Sep 13, 2019

Sackler family made $1B in wire transfers, NY attorney general finds

Members of P.A.I.N. (Prescription Addiction Intervention Now) and Truth Pharm protest on September 12. Photo: Erik McGregor/LightRocket via Getty Images

The Sackler family made roughly $1 billion in wire transfers between themselves and various financial institutions, the New York Times reports.

The big picture: The family's business, Purdue Pharma — which is currently facing thousands of lawsuits for its role in fueling the opioid epidemic — reached a tentative "global" settlement in the nationwide opioids lawsuit this week. That settlement would result in the maker of OxyContin entering bankruptcy.

What's new: New York Attorney General Letitia James' office found a series of transfers — among others — involving Mortimer Sackler, who received $64 million in 2009 from "a previously unknown trust ... through a Swiss bank account," per the Times.

  • These wire transfers are part of a lawsuit against individual Sackler family members living in New York as well as Purdue Pharma, the NYT reports.
  • The court documents filed Friday only presented initial findings "from a single unnamed financial institution," according to the Times. "Investigators believe that the initial records reviewed show that there is much more to be learned before a fair resolution can be reached."

What they're saying:

“Already, these records have allowed the state to identify previously unknown shell companies that one of the Sackler defendants used to shift Purdue money through accounts around the world and then conceal it in at least two separate multimillion-dollar real estate investments back here in New York, sanitized (until now) of any readily detectable connections to the Sackler family.”
— David E. Nachman, attorney in the New York AG's office, in a letter to the court on Friday
"There is nothing newsworthy about these decade-old transfers, which were perfectly legal and appropriate in every respect. This is a cynical attempt by a hostile AG's office to generate defamatory headlines to try to torpedo a mutually beneficial settlement that is supported by so many other states and would result in billions of dollars going to communities and individuals across the country that need help."
— spokesperson for Mortimer Sackler, in a statement to Axios

What to watch: It is unclear if the New York attorney general's initial findings on Friday will influence parties that agreed to this week's settlement, per the Times. It is currently in dispute if individual Sackler family members are protected against further litigation by the "global" settlement's bankruptcy protections.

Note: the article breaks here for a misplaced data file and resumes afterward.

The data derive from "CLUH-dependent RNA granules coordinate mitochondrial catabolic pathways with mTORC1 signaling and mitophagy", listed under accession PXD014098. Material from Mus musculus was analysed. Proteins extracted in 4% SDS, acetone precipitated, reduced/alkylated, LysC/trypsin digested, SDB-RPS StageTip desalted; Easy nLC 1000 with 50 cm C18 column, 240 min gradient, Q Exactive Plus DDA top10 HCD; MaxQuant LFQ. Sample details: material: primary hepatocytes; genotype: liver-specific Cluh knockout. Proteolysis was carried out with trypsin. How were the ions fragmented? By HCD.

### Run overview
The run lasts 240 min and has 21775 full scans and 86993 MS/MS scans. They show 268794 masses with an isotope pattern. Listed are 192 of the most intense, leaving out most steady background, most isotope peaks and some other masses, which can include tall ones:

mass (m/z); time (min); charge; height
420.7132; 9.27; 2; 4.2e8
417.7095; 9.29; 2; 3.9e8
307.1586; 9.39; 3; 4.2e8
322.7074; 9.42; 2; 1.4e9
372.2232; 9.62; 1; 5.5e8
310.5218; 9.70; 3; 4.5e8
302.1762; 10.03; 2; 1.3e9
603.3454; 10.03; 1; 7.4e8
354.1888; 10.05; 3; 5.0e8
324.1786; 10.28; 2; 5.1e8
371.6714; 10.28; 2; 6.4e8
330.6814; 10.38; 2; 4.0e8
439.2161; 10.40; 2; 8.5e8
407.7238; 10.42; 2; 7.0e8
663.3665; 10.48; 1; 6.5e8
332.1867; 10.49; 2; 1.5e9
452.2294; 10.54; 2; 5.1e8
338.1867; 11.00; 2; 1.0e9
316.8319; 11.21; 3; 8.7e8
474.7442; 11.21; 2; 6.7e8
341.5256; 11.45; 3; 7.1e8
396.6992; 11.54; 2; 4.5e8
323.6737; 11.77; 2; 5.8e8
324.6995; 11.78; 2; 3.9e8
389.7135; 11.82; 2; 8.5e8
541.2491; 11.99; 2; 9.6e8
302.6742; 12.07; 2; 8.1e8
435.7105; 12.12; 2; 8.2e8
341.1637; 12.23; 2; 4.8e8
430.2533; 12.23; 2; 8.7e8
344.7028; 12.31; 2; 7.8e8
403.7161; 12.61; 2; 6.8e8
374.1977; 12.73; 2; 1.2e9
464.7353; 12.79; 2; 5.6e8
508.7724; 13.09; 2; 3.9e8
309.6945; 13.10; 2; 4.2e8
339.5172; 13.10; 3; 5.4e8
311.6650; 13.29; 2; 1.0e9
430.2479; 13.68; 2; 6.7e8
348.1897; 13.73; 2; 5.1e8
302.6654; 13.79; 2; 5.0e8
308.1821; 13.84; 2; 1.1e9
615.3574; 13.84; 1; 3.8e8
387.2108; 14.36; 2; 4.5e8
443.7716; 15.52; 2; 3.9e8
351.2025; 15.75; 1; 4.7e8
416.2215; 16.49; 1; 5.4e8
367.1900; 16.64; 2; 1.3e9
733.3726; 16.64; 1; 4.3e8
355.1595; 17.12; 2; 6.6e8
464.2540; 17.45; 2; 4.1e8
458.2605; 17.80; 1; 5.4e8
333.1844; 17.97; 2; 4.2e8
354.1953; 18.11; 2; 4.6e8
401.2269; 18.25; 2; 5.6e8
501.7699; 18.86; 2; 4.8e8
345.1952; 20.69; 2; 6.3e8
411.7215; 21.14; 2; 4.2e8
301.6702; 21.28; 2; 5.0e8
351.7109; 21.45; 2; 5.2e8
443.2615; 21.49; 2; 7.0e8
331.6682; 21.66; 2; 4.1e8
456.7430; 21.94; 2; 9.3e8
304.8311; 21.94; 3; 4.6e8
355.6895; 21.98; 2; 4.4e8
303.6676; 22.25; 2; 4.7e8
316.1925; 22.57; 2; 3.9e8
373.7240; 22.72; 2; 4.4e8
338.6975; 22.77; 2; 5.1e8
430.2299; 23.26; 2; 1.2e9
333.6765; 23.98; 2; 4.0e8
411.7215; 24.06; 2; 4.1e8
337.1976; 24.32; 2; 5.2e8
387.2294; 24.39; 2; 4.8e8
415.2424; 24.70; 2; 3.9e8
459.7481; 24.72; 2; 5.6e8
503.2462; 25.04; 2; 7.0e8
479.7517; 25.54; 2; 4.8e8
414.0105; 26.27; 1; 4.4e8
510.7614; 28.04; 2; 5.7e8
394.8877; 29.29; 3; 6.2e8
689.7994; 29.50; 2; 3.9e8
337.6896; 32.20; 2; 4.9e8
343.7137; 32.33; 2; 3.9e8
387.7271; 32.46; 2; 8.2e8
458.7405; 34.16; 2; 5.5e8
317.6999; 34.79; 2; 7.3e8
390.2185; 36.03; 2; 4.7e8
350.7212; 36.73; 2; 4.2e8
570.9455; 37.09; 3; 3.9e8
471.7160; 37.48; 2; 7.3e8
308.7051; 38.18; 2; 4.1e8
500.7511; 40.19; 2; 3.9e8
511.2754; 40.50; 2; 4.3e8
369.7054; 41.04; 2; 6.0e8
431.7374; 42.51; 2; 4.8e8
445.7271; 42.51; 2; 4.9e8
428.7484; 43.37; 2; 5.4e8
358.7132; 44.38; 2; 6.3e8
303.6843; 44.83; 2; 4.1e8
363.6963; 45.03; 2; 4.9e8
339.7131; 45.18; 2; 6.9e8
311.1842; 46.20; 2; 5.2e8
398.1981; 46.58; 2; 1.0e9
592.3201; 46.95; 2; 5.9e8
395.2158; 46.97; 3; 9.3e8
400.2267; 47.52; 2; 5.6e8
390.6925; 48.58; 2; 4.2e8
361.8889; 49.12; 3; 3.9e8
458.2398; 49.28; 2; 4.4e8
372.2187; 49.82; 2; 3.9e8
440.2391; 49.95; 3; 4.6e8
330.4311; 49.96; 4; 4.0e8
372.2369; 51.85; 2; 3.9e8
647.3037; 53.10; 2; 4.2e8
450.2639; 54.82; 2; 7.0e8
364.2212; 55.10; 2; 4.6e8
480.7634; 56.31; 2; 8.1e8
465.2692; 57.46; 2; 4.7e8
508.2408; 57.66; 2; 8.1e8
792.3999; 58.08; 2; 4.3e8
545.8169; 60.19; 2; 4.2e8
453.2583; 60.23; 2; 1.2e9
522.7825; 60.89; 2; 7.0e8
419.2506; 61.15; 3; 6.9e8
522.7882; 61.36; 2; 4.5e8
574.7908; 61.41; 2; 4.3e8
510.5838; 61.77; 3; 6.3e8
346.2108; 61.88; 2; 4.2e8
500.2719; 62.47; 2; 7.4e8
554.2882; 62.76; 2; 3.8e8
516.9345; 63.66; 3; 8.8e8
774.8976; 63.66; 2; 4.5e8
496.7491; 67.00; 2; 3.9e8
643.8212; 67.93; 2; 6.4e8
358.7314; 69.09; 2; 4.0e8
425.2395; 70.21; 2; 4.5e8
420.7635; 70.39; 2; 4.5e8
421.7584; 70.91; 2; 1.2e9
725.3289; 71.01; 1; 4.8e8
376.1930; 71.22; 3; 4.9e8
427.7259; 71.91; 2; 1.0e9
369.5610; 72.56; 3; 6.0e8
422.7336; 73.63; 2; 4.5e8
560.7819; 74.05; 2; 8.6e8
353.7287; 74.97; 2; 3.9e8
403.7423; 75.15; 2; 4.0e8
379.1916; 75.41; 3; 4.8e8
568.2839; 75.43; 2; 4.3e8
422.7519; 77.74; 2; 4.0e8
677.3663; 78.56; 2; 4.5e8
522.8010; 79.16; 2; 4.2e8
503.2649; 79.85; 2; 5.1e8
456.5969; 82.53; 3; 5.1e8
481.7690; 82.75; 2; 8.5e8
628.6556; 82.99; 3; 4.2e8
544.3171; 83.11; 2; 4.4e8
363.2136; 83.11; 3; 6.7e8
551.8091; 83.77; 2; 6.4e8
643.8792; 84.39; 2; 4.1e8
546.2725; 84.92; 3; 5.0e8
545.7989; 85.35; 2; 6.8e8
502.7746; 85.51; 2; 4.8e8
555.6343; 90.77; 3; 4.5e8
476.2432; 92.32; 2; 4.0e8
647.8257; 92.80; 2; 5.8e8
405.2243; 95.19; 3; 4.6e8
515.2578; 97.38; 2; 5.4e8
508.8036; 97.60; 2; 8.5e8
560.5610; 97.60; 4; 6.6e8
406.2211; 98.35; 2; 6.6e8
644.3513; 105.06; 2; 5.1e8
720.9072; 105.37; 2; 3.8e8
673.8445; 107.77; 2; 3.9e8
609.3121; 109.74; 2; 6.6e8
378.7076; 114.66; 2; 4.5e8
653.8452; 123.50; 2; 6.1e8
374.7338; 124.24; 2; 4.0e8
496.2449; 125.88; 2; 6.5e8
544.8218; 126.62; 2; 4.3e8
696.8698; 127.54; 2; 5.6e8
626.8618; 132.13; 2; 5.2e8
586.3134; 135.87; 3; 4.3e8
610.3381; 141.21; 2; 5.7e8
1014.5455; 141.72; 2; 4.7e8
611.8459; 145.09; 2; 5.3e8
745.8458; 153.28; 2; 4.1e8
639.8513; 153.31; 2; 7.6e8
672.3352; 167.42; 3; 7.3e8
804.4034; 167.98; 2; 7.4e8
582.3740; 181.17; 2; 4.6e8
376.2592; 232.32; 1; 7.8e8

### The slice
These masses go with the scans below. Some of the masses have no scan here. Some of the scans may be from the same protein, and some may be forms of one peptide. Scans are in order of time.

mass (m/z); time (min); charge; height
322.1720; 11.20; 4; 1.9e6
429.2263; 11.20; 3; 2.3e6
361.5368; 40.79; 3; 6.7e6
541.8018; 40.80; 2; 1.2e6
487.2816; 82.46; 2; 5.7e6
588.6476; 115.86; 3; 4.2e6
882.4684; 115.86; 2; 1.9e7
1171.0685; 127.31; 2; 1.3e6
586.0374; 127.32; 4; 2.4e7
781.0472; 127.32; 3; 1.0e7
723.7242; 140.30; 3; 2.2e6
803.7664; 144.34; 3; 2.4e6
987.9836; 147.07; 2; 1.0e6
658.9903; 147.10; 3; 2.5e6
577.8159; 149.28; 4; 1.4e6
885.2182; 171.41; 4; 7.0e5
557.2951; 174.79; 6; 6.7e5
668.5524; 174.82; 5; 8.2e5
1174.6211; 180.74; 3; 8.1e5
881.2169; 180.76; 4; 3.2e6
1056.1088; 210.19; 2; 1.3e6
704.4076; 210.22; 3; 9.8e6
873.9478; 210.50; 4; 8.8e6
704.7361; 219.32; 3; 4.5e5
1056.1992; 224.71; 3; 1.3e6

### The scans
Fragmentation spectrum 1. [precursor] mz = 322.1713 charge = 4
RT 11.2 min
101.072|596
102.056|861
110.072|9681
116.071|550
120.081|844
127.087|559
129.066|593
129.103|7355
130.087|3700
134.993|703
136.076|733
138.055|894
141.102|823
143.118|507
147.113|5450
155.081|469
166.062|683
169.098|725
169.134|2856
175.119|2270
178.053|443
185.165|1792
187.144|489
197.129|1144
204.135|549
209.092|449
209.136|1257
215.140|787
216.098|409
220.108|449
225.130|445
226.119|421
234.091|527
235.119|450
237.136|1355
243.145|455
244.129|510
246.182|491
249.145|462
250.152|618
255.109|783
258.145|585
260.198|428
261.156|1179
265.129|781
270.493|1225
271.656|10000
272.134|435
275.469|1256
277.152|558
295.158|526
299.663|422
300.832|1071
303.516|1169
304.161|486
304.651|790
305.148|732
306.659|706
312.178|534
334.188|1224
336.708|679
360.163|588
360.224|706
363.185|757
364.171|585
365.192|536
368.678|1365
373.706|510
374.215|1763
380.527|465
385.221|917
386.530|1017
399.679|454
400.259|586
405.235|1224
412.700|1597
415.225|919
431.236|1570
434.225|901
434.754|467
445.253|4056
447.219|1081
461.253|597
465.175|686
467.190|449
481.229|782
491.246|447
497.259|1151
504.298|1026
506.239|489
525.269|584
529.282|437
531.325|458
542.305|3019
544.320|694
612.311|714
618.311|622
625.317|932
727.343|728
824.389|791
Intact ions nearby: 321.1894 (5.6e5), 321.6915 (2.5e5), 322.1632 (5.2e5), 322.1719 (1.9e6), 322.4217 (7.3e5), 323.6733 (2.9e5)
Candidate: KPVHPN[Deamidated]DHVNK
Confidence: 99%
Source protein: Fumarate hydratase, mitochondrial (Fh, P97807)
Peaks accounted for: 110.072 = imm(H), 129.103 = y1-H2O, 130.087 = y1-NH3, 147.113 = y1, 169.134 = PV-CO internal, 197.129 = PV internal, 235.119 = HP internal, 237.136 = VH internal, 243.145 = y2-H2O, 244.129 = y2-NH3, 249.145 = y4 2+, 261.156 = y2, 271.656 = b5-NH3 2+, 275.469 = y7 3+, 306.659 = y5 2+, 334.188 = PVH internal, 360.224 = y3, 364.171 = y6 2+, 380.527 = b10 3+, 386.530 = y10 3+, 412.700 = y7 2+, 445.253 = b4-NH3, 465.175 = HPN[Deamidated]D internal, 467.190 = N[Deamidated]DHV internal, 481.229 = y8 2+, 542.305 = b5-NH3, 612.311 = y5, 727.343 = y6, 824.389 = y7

Go deeper: A hitch in Purdue Pharma's OxyContin settlement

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Purdue Pharma faces resistance to its proposed opioids settlement

Protestors outside of Purdue Pharma's headquarters last month. Photo: Erik McGregor/LightRocket via Getty Images

Purdue Pharma has to resolve ongoing inquiries with the Justice Department before finalizing its plan to enter bankruptcy, the Wall Street Journal reports, citing the newly released terms of the settlement.

Why it matters: Purdue's bankruptcy plan, and its proposed settlement to resolve the national opioids lawsuit, are already facing resistance from state and local governments.

Go deeperArrowOct 10, 2019

Purdue Pharma files for bankruptcy

Photo: Drew Angerer/Getty Images

Purdue Pharma, the maker of the highly addictive painkiller OxyContin, which faced thousands of lawsuits over the U.S. opioid epidemic, has filed for Chapter 11 bankruptcy, the drug company said in a statement Sunday

The big picture: Per the Wall Street Journal, Purdue filed for bankruptcy with a more than $10 billion plan to settle claims in White Plains, New York — less than a week after reaching a tentative settlement with states and local governments suing the firm for its role in the opioid epidemic.

Go deeperArrowSep 16, 2019

Purdue Pharma's bankruptcy test

Purdue Pharma's bankruptcy filing won't end the lawsuits. Photo: John Moore/Getty Images

Purdue Pharma's first bankruptcy hearing starts today, commencing a process that will attempt to resolve 2,600 lawsuits that accuse the OxyContin maker of instigating an opioid crisis that has killed tens of thousands of Americans.

The big picture: Purdue is using bankruptcy as a tool to expedite legal remedies, but many state and local governments are ready to sue the Sackler family owners beyond bankruptcy court, arguing the family doesn't deserve bankruptcy protection.

Go deeperArrowSep 17, 2019